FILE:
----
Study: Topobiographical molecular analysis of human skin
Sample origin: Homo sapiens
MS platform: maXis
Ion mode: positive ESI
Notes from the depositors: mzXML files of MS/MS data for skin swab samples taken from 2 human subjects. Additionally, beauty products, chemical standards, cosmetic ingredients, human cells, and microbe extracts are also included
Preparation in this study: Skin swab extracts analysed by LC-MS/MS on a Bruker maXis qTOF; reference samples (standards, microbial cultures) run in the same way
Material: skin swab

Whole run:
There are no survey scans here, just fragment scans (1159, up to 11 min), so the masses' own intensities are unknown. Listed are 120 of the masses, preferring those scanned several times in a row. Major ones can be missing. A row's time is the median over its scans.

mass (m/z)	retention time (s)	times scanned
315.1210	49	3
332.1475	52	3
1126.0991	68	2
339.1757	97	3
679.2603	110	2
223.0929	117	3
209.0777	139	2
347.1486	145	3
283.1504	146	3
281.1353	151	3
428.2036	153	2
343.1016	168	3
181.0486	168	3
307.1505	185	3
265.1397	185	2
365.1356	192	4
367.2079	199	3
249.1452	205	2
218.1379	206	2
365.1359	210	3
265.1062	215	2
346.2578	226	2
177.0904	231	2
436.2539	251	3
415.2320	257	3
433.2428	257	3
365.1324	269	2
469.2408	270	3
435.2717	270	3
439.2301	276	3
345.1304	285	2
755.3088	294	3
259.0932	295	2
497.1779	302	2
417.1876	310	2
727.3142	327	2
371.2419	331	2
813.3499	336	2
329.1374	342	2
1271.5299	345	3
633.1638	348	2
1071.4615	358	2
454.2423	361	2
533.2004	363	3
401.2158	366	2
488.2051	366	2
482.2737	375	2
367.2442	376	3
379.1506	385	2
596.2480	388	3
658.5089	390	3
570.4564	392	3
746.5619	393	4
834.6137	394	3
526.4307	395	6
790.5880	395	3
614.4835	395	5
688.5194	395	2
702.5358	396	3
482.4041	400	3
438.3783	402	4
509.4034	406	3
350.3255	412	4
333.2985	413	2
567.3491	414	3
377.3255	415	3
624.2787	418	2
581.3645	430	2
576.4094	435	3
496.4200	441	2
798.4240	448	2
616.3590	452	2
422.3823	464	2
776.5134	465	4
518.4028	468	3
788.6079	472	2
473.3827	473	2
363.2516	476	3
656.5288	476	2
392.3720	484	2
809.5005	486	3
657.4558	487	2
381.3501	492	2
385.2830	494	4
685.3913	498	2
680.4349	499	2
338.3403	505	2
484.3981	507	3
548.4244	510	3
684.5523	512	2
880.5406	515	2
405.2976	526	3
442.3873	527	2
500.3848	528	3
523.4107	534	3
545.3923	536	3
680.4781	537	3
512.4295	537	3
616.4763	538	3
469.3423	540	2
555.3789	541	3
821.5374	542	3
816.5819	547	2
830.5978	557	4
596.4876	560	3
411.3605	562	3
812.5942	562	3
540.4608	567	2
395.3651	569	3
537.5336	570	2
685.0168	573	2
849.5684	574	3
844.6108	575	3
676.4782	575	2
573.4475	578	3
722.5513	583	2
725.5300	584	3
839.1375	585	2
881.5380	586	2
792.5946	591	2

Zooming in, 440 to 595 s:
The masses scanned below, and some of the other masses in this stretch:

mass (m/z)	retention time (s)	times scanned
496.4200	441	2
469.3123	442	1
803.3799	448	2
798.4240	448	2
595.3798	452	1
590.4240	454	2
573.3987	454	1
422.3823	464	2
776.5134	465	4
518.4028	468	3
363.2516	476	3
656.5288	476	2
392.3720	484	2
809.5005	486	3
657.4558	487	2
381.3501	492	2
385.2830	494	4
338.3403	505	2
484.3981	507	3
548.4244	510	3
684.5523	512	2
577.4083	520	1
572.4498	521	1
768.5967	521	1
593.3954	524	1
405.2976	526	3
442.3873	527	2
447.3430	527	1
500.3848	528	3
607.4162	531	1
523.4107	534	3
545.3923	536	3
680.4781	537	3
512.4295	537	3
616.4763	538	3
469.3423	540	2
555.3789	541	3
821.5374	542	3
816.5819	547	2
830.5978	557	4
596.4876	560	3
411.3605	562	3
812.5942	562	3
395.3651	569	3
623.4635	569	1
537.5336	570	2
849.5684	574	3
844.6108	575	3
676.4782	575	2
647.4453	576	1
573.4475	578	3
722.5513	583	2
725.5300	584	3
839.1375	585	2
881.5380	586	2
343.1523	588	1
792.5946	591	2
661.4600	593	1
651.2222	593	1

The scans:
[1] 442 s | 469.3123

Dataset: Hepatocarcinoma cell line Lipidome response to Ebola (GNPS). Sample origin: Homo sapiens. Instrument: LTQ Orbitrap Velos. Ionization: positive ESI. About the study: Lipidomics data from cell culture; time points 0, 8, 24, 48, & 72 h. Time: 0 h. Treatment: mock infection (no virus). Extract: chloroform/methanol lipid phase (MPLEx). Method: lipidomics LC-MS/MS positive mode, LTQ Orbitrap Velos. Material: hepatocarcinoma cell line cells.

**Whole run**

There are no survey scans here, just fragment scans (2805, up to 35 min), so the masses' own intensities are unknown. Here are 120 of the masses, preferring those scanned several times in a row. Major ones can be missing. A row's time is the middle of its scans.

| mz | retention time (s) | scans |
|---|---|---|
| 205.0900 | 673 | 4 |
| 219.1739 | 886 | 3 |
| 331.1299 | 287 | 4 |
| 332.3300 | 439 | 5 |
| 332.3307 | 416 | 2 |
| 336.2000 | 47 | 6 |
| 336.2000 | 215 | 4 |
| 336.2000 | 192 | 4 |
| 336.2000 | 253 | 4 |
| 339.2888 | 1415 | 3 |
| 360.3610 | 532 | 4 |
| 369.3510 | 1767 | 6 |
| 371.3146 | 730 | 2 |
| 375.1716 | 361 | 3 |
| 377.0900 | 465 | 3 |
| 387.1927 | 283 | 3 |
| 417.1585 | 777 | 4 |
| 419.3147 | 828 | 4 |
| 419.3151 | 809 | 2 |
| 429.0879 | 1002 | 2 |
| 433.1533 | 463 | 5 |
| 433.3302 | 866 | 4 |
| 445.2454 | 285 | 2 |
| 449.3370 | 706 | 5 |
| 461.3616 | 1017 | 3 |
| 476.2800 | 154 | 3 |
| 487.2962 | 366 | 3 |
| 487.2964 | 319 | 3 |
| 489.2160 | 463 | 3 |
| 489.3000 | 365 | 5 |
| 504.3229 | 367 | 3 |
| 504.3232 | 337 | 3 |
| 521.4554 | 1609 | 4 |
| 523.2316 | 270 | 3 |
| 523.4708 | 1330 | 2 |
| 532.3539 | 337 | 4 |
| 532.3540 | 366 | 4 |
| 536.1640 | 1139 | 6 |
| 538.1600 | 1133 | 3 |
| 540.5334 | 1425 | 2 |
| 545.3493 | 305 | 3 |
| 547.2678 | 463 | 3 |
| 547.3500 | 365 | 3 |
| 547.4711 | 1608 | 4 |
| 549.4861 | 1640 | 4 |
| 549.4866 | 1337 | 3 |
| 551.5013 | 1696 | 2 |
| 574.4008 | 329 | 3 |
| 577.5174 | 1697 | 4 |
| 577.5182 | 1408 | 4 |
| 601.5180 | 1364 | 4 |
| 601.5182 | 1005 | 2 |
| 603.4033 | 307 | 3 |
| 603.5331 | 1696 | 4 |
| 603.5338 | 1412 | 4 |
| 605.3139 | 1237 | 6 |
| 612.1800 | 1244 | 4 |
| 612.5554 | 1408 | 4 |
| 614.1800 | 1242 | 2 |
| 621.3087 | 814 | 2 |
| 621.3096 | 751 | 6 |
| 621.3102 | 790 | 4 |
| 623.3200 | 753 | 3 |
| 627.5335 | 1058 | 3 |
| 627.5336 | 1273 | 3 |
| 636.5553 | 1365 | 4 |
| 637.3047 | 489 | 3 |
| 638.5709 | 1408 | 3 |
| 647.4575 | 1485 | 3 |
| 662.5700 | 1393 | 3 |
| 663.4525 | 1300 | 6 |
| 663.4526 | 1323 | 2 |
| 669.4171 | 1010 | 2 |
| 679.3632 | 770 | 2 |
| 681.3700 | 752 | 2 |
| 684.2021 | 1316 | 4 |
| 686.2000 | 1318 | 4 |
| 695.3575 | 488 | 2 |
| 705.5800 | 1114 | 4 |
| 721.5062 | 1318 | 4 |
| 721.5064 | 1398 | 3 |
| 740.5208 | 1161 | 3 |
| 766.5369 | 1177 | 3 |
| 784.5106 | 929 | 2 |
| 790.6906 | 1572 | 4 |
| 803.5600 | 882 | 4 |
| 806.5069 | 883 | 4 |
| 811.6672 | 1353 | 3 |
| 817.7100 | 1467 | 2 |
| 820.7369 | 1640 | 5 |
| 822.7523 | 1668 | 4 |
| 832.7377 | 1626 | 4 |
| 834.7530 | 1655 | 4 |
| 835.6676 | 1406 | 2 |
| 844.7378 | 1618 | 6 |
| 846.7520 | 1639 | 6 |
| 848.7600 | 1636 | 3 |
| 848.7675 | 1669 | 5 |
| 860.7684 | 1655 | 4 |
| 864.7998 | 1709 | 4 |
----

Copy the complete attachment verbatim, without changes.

Study: Topobiographical molecular analysis of human skin
Sample origin: Homo sapiens
MS platform: maXis
Ion mode: positive ESI
Notes from the depositors: mzXML files of MS/MS data for skin swab samples taken from 2 human subjects. Additionally, beauty products, chemical standards, cosmetic ingredients, human cells, and microbe extracts are also included
Preparation in this study: Skin swab extracts analysed by LC-MS/MS on a Bruker maXis qTOF; reference samples (standards, microbial cultures) run in the same way
Material: skin swab

Whole run:
There are no survey scans here, just fragment scans (1159, up to 11 min), so the masses' own intensities are unknown. Listed are 120 of the masses, preferring those scanned several times in a row. Major ones can be missing. A row's time is the median over its scans.

mass (m/z)	retention time (s)	times scanned
315.1210	49	3
332.1475	52	3
1126.0991	68	2
339.1757	97	3
679.2603	110	2
223.0929	117	3
209.0777	139	2
347.1486	145	3
283.1504	146	3
281.1353	151	3
428.2036	153	2
343.1016	168	3
181.0486	168	3
307.1505	185	3
265.1397	185	2
365.1356	192	4
367.2079	199	3
249.1452	205	2
218.1379	206	2
365.1359	210	3
265.1062	215	2
346.2578	226	2
177.0904	231	2
436.2539	251	3
415.2320	257	3
433.2428	257	3
365.1324	269	2
469.2408	270	3
435.2717	270	3
439.2301	276	3
345.1304	285	2
755.3088	294	3
259.0932	295	2
497.1779	302	2
417.1876	310	2
727.3142	327	2
371.2419	331	2
813.3499	336	2
329.1374	342	2
1271.5299	345	3
633.1638	348	2
1071.4615	358	2
454.2423	361	2
533.2004	363	3
401.2158	366	2
488.2051	366	2
482.2737	375	2
367.2442	376	3
379.1506	385	2
596.2480	388	3
658.5089	390	3
570.4564	392	3
746.5619	393	4
834.6137	394	3
526.4307	395	6
790.5880	395	3
614.4835	395	5
688.5194	395	2
702.5358	396	3
482.4041	400	3
438.3783	402	4
509.4034	406	3
350.3255	412	4
333.2985	413	2
567.3491	414	3
377.3255	415	3
624.2787	418	2
581.3645	430	2
576.4094	435	3
496.4200	441	2
798.4240	448	2
616.3590	452	2
422.3823	464	2
776.5134	465	4
518.4028	468	3
788.6079	472	2
473.3827	473	2
363.2516	476	3
656.5288	476	2
392.3720	484	2
809.5005	486	3
657.4558	487	2
381.3501	492	2
385.2830	494	4
685.3913	498	2
680.4349	499	2
338.3403	505	2
484.3981	507	3
548.4244	510	3
684.5523	512	2
880.5406	515	2
405.2976	526	3
442.3873	527	2
500.3848	528	3
523.4107	534	3
545.3923	536	3
680.4781	537	3
512.4295	537	3
616.4763	538	3
469.3423	540	2
555.3789	541	3
821.5374	542	3
816.5819	547	2
830.5978	557	4
596.4876	560	3
411.3605	562	3
812.5942	562	3
540.4608	567	2
395.3651	569	3
537.5336	570	2
685.0168	573	2
849.5684	574	3
844.6108	575	3
676.4782	575	2
573.4475	578	3
722.5513	583	2
725.5300	584	3
839.1375	585	2
881.5380	586	2
792.5946	591	2

Zooming in, 440 to 595 s:
The masses scanned below, and some of the other masses in this stretch:

mass (m/z)	retention time (s)	times scanned
496.4200	441	2
469.3123	442	1
803.3799	448	2
798.4240	448	2
595.3798	452	1
590.4240	454	2
573.3987	454	1
422.3823	464	2
776.5134	465	4
518.4028	468	3
363.2516	476	3
656.5288	476	2
392.3720	484	2
809.5005	486	3
657.4558	487	2
381.3501	492	2
385.2830	494	4
338.3403	505	2
484.3981	507	3
548.4244	510	3
684.5523	512	2
577.4083	520	1
572.4498	521	1
768.5967	521	1
593.3954	524	1
405.2976	526	3
442.3873	527	2
447.3430	527	1
500.3848	528	3
607.4162	531	1
523.4107	534	3
545.3923	536	3
680.4781	537	3
512.4295	537	3
616.4763	538	3
469.3423	540	2
555.3789	541	3
821.5374	542	3
816.5819	547	2
830.5978	557	4
596.4876	560	3
411.3605	562	3
812.5942	562	3
395.3651	569	3
623.4635	569	1
537.5336	570	2
849.5684	574	3
844.6108	575	3
676.4782	575	2
647.4453	576	1
573.4475	578	3
722.5513	583	2
725.5300	584	3
839.1375	585	2
881.5380	586	2
343.1523	588	1
792.5946	591	2
661.4600	593	1
651.2222	593	1

The scans:
[1] 442 s | 469.3123

Dataset: Hepatocarcinoma cell line Lipidome response to Ebola (GNPS). Sample origin: Homo sapiens. Instrument: LTQ Orbitrap Velos. Ionization: positive ESI. About the study: Lipidomics data from cell culture; time points 0, 8, 24, 48, & 72 h. Time: 0 h. Treatment: mock infection (no virus). Extract: chloroform/methanol lipid phase (MPLEx). Method: lipidomics LC-MS/MS positive mode, LTQ Orbitrap Velos. Material: hepatocarcinoma cell line cells.

**Whole run**

There are no survey scans here, just fragment scans (2805, up to 35 min), so the masses' own intensities are unknown. Here are 120 of the masses, preferring those scanned several times in a row. Major ones can be missing. A row's time is the middle of its scans.

| mz | retention time (s) | scans |
|---|---|---|
| 205.0900 | 673 | 4 |
| 219.1739 | 886 | 3 |
| 331.1299 | 287 | 4 |
| 332.3300 | 439 | 5 |
| 332.3307 | 416 | 2 |
| 336.2000 | 47 | 6 |
| 336.2000 | 215 | 4 |
| 336.2000 | 192 | 4 |
| 336.2000 | 253 | 4 |
| 339.2888 | 1415 | 3 |
| 360.3610 | 532 | 4 |
| 369.3510 | 1767 | 6 |
| 371.3146 | 730 | 2 |
| 375.1716 | 361 | 3 |
| 377.0900 | 465 | 3 |
| 387.1927 | 283 | 3 |
| 417.1585 | 777 | 4 |
| 419.3147 | 828 | 4 |
| 419.3151 | 809 | 2 |
| 429.0879 | 1002 | 2 |
| 433.1533 | 463 | 5 |
| 433.3302 | 866 | 4 |
| 445.2454 | 285 | 2 |
| 449.3370 | 706 | 5 |
| 461.3616 | 1017 | 3 |
| 476.2800 | 154 | 3 |
| 487.2962 | 366 | 3 |
| 487.2964 | 319 | 3 |
| 489.2160 | 463 | 3 |
| 489.3000 | 365 | 5 |
| 504.3229 | 367 | 3 |
| 504.3232 | 337 | 3 |
| 521.4554 | 1609 | 4 |
| 523.2316 | 270 | 3 |
| 523.4708 | 1330 | 2 |
| 532.3539 | 337 | 4 |
| 532.3540 | 366 | 4 |
| 536.1640 | 1139 | 6 |
| 538.1600 | 1133 | 3 |
| 540.5334 | 1425 | 2 |
| 545.3493 | 305 | 3 |
| 547.2678 | 463 | 3 |
| 547.3500 | 365 | 3 |
| 547.4711 | 1608 | 4 |
| 549.4861 | 1640 | 4 |
| 549.4866 | 1337 | 3 |
| 551.5013 | 1696 | 2 |
| 574.4008 | 329 | 3 |
| 577.5174 | 1697 | 4 |
| 577.5182 | 1408 | 4 |
| 601.5180 | 1364 | 4 |
| 601.5182 | 1005 | 2 |
| 603.4033 | 307 | 3 |
| 603.5331 | 1696 | 4 |
| 603.5338 | 1412 | 4 |
| 605.3139 | 1237 | 6 |
| 612.1800 | 1244 | 4 |
| 612.5554 | 1408 | 4 |
| 614.1800 | 1242 | 2 |
| 621.3087 | 814 | 2 |
| 621.3096 | 751 | 6 |
| 621.3102 | 790 | 4 |
| 623.3200 | 753 | 3 |
| 627.5335 | 1058 | 3 |
| 627.5336 | 1273 | 3 |
| 636.5553 | 1365 | 4 |
| 637.3047 | 489 | 3 |
| 638.5709 | 1408 | 3 |
| 647.4575 | 1485 | 3 |
| 662.5700 | 1393 | 3 |
| 663.4525 | 1300 | 6 |
| 663.4526 | 1323 | 2 |
| 669.4171 | 1010 | 2 |
| 679.3632 | 770 | 2 |
| 681.3700 | 752 | 2 |
| 684.2021 | 1316 | 4 |
| 686.2000 | 1318 | 4 |
| 695.3575 | 488 | 2 |
| 705.5800 | 1114 | 4 |
| 721.5062 | 1318 | 4 |
| 721.5064 | 1398 | 3 |
| 740.5208 | 1161 | 3 |
| 766.5369 | 1177 | 3 |
| 784.5106 | 929 | 2 |
| 790.6906 | 1572 | 4 |
| 803.5600 | 882 | 4 |
| 806.5069 | 883 | 4 |
| 811.6672 | 1353 | 3 |
| 817.7100 | 1467 | 2 |
| 820.7369 | 1640 | 5 |
| 822.7523 | 1668 | 4 |
| 832.7377 | 1626 | 4 |
| 834.7530 | 1655 | 4 |
| 835.6676 | 1406 | 2 |
| 844.7378 | 1618 | 6 |
| 846.7520 | 1639 | 6 |
| 848.7600 | 1636 | 3 |
| 848.7675 | 1669 | 5 |
| 860.7684 | 1655 | 4 |
| 864.7998 | 1709 | 4 |